Tuesday, June 16, 2009


Just as the title LOVE YOU HATE YOU MISS YOU suggests, Amy is experiencing a wide range of emotions as she adjusts to the fact that her best friend Julia is gone. Guilt is the overwhelming emotion that plagues her as she is released from Pinewood treatment center and returns to life at home and at school.

Amy spends most of her time reliving the past. She's filling a notebook with letters to Julia "J" and trying to move on. It seems nearly impossible since the two girls spent every moment together partying and avoiding their families whose behavior and expectations were so annoying. Amy misses the alcohol as well that helped her forget her gangly height and odd red hair. Now there is no one to insulate her from herself and the reality of the world.

Even though she is spending more time with her parents, she hears them asking her questions and saying they care, but underneath this concern she still sees how wrapped up they are in each other, underlining the fact that she has always felt like an extra person rather than a part of their lives. Her therapist, Laurie, wants her to talk about Julia and the choices that were made, all the while nodding and clicking her pen until Amy wants to scream.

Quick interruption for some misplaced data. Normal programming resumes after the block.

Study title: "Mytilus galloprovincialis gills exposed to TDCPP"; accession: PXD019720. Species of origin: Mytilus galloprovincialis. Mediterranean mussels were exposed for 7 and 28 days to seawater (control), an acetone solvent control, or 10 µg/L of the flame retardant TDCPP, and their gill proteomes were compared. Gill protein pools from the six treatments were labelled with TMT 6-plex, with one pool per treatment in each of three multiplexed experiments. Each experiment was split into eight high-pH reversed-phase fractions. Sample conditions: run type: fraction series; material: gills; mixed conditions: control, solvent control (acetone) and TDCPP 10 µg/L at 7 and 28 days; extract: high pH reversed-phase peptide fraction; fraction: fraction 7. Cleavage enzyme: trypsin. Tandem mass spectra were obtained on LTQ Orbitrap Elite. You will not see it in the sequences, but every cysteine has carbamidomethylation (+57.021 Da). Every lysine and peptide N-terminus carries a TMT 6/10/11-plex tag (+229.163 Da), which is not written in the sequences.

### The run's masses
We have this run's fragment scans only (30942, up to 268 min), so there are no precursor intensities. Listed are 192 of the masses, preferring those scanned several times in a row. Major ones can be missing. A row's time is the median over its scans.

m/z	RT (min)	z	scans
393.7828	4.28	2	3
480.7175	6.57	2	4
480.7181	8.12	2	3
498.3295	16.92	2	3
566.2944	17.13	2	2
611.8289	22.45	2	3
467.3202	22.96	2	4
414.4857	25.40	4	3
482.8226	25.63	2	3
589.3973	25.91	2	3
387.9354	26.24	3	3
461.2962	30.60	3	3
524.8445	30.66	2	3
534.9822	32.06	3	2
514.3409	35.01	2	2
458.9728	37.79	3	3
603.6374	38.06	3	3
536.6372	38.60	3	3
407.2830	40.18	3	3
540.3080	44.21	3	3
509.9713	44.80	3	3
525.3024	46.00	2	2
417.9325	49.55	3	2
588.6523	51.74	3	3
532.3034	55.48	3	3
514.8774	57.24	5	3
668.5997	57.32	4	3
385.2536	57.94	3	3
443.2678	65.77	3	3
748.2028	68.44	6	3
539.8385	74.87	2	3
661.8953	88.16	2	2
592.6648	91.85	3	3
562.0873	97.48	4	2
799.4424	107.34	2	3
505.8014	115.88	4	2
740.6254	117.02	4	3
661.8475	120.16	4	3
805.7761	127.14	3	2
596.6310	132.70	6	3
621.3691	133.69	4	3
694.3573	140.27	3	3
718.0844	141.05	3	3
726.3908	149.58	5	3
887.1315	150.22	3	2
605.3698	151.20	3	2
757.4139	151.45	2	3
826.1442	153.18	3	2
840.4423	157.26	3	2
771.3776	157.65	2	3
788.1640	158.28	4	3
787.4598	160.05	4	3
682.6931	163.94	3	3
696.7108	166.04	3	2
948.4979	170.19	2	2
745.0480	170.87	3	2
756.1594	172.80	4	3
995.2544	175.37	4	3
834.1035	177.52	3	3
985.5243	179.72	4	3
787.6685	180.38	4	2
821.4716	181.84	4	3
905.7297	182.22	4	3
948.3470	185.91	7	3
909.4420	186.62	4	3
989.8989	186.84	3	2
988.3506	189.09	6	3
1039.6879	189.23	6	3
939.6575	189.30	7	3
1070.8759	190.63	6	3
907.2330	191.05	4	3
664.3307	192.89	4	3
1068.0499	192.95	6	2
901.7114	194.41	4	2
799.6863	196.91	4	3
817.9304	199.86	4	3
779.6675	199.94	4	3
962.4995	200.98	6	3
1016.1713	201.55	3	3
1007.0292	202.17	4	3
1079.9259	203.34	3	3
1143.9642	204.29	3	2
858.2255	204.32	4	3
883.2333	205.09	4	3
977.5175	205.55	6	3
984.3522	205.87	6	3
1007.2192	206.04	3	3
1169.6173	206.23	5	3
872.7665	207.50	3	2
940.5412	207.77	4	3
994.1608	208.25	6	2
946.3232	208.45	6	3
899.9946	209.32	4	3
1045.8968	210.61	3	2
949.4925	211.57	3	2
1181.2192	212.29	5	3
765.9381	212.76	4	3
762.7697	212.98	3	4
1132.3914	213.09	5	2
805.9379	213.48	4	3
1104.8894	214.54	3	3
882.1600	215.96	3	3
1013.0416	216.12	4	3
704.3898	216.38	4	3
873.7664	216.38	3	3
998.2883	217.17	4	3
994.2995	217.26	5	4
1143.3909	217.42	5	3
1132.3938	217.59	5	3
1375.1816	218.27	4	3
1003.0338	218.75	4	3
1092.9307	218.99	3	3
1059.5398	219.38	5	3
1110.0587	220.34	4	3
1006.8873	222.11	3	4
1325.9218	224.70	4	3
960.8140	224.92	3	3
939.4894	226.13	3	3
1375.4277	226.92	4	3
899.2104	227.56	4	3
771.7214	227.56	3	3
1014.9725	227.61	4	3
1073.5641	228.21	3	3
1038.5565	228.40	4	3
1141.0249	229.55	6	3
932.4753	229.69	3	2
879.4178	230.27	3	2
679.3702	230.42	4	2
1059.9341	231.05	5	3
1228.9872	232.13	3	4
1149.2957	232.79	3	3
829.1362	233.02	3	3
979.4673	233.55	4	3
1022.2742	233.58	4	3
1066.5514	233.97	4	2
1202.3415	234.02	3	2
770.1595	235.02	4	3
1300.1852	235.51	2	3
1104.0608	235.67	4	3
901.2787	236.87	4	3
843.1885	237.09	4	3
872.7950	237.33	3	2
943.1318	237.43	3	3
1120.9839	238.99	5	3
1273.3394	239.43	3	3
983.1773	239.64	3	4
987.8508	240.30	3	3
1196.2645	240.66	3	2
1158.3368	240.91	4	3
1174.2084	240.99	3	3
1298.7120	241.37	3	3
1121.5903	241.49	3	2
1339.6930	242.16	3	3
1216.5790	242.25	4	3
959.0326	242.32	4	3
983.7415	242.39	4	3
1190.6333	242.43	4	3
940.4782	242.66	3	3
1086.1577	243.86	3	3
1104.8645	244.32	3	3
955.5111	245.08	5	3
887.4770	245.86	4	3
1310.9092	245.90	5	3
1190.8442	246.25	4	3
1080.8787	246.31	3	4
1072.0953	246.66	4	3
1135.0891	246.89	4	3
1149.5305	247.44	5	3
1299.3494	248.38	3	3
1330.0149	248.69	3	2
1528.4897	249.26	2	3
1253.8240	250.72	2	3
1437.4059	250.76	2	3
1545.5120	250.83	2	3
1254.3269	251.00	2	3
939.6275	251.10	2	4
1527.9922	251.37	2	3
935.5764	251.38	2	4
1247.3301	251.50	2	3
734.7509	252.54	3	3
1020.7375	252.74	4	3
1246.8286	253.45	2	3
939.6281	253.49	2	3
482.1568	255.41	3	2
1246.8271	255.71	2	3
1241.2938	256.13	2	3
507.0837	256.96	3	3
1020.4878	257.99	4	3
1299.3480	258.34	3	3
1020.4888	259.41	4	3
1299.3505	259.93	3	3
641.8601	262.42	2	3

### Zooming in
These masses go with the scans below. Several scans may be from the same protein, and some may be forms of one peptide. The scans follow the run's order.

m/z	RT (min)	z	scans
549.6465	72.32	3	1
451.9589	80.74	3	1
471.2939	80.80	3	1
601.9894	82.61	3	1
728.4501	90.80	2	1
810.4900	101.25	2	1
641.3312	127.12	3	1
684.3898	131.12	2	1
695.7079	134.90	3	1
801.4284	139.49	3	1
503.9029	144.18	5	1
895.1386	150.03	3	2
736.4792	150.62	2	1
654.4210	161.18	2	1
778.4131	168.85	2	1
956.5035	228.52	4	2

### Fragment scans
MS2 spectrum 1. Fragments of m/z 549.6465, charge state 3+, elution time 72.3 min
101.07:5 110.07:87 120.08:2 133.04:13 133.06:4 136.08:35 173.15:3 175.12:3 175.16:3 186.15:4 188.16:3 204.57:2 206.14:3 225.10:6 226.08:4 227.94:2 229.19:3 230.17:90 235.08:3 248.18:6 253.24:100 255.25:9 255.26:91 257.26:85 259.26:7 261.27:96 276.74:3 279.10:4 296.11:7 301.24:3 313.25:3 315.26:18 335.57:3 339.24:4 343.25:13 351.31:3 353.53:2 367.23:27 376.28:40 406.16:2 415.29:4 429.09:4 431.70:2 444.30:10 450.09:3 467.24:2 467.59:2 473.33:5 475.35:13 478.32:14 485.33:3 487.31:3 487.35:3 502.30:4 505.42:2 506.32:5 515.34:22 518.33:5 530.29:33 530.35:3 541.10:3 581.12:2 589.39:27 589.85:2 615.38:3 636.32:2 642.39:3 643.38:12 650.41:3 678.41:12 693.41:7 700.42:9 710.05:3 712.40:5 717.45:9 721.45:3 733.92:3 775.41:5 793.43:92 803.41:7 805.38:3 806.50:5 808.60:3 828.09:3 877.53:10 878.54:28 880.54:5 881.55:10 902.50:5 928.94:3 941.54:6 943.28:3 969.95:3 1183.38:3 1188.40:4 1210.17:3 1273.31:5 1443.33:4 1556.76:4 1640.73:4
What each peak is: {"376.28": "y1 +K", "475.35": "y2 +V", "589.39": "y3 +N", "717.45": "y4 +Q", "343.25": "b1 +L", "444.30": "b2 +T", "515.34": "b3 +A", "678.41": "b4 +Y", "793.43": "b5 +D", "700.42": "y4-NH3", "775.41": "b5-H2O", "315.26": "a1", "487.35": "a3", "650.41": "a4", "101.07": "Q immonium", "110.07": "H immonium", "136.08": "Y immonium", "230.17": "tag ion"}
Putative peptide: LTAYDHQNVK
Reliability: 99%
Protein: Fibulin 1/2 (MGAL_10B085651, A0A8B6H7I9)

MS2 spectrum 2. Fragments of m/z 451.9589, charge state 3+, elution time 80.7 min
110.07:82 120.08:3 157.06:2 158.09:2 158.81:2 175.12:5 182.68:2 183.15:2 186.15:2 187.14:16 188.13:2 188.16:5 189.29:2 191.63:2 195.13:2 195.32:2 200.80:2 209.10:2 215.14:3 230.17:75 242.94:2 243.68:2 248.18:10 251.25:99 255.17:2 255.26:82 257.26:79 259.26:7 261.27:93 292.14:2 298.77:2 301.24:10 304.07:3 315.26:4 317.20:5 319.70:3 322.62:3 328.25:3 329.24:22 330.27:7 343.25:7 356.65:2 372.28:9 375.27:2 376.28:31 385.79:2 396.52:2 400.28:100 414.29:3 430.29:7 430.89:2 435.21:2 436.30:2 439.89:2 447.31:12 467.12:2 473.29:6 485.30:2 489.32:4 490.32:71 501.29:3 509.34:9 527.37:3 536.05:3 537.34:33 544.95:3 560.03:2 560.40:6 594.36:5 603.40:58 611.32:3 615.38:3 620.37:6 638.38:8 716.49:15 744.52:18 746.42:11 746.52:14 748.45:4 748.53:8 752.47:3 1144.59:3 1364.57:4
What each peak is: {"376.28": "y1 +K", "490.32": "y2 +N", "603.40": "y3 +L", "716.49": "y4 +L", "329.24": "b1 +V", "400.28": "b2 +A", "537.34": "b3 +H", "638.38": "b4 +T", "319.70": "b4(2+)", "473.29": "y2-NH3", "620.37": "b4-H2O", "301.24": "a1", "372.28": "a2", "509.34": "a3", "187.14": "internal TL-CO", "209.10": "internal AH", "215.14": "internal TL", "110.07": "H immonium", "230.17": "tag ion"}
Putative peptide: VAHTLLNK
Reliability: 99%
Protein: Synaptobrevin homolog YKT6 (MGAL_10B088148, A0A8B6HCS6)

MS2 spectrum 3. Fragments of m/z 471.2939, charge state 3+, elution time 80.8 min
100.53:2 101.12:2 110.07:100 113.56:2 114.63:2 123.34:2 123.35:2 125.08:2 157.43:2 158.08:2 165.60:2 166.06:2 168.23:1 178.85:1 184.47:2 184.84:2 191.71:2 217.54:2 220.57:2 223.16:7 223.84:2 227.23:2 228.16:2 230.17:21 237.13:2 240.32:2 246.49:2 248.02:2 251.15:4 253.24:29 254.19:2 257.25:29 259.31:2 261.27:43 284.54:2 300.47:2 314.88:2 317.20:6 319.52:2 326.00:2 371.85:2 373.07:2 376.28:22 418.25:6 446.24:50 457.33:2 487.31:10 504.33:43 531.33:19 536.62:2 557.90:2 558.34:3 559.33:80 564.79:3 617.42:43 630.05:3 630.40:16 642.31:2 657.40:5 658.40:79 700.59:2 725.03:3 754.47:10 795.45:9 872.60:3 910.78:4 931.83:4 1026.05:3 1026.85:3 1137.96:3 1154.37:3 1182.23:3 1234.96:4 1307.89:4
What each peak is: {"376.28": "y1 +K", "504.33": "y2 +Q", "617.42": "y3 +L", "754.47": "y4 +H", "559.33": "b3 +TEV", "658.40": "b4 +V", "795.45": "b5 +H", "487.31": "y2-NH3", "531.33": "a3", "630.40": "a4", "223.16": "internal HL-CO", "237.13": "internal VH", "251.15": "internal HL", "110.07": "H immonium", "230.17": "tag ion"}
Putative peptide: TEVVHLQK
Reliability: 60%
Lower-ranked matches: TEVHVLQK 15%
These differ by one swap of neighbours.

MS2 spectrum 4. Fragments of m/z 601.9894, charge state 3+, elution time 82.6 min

Life at school is barely tolerable. Tests she took at Pinewood revealed she is more than capable of handling honors classes, but that class schedule puts her right in the middle of kids who never understood her or Julia. Is it possible to make new friends? Her parents are encouraging it, but who will be able to understand how she felt about Julia and how she feels like a murderer because of her behavior on that terrible night.

LOVE YOU HATE YOU MISS YOU is filled with raw emotion and complicated relationships. Author Elizabeth Scott does an excellent job of portraying the mixed emotions flooding through Amy as she attempts to put the pieces of her life back together. Most would think of family support as the answer in this stressful situation, but Scott doesn't make that an easy solution to Amy's problems. Instead, readers see inside a family with love enough to go around, but it is misdirected and misunderstood. The hope of recovery is present in Amy's story, but readers learn that the path there will not be easy.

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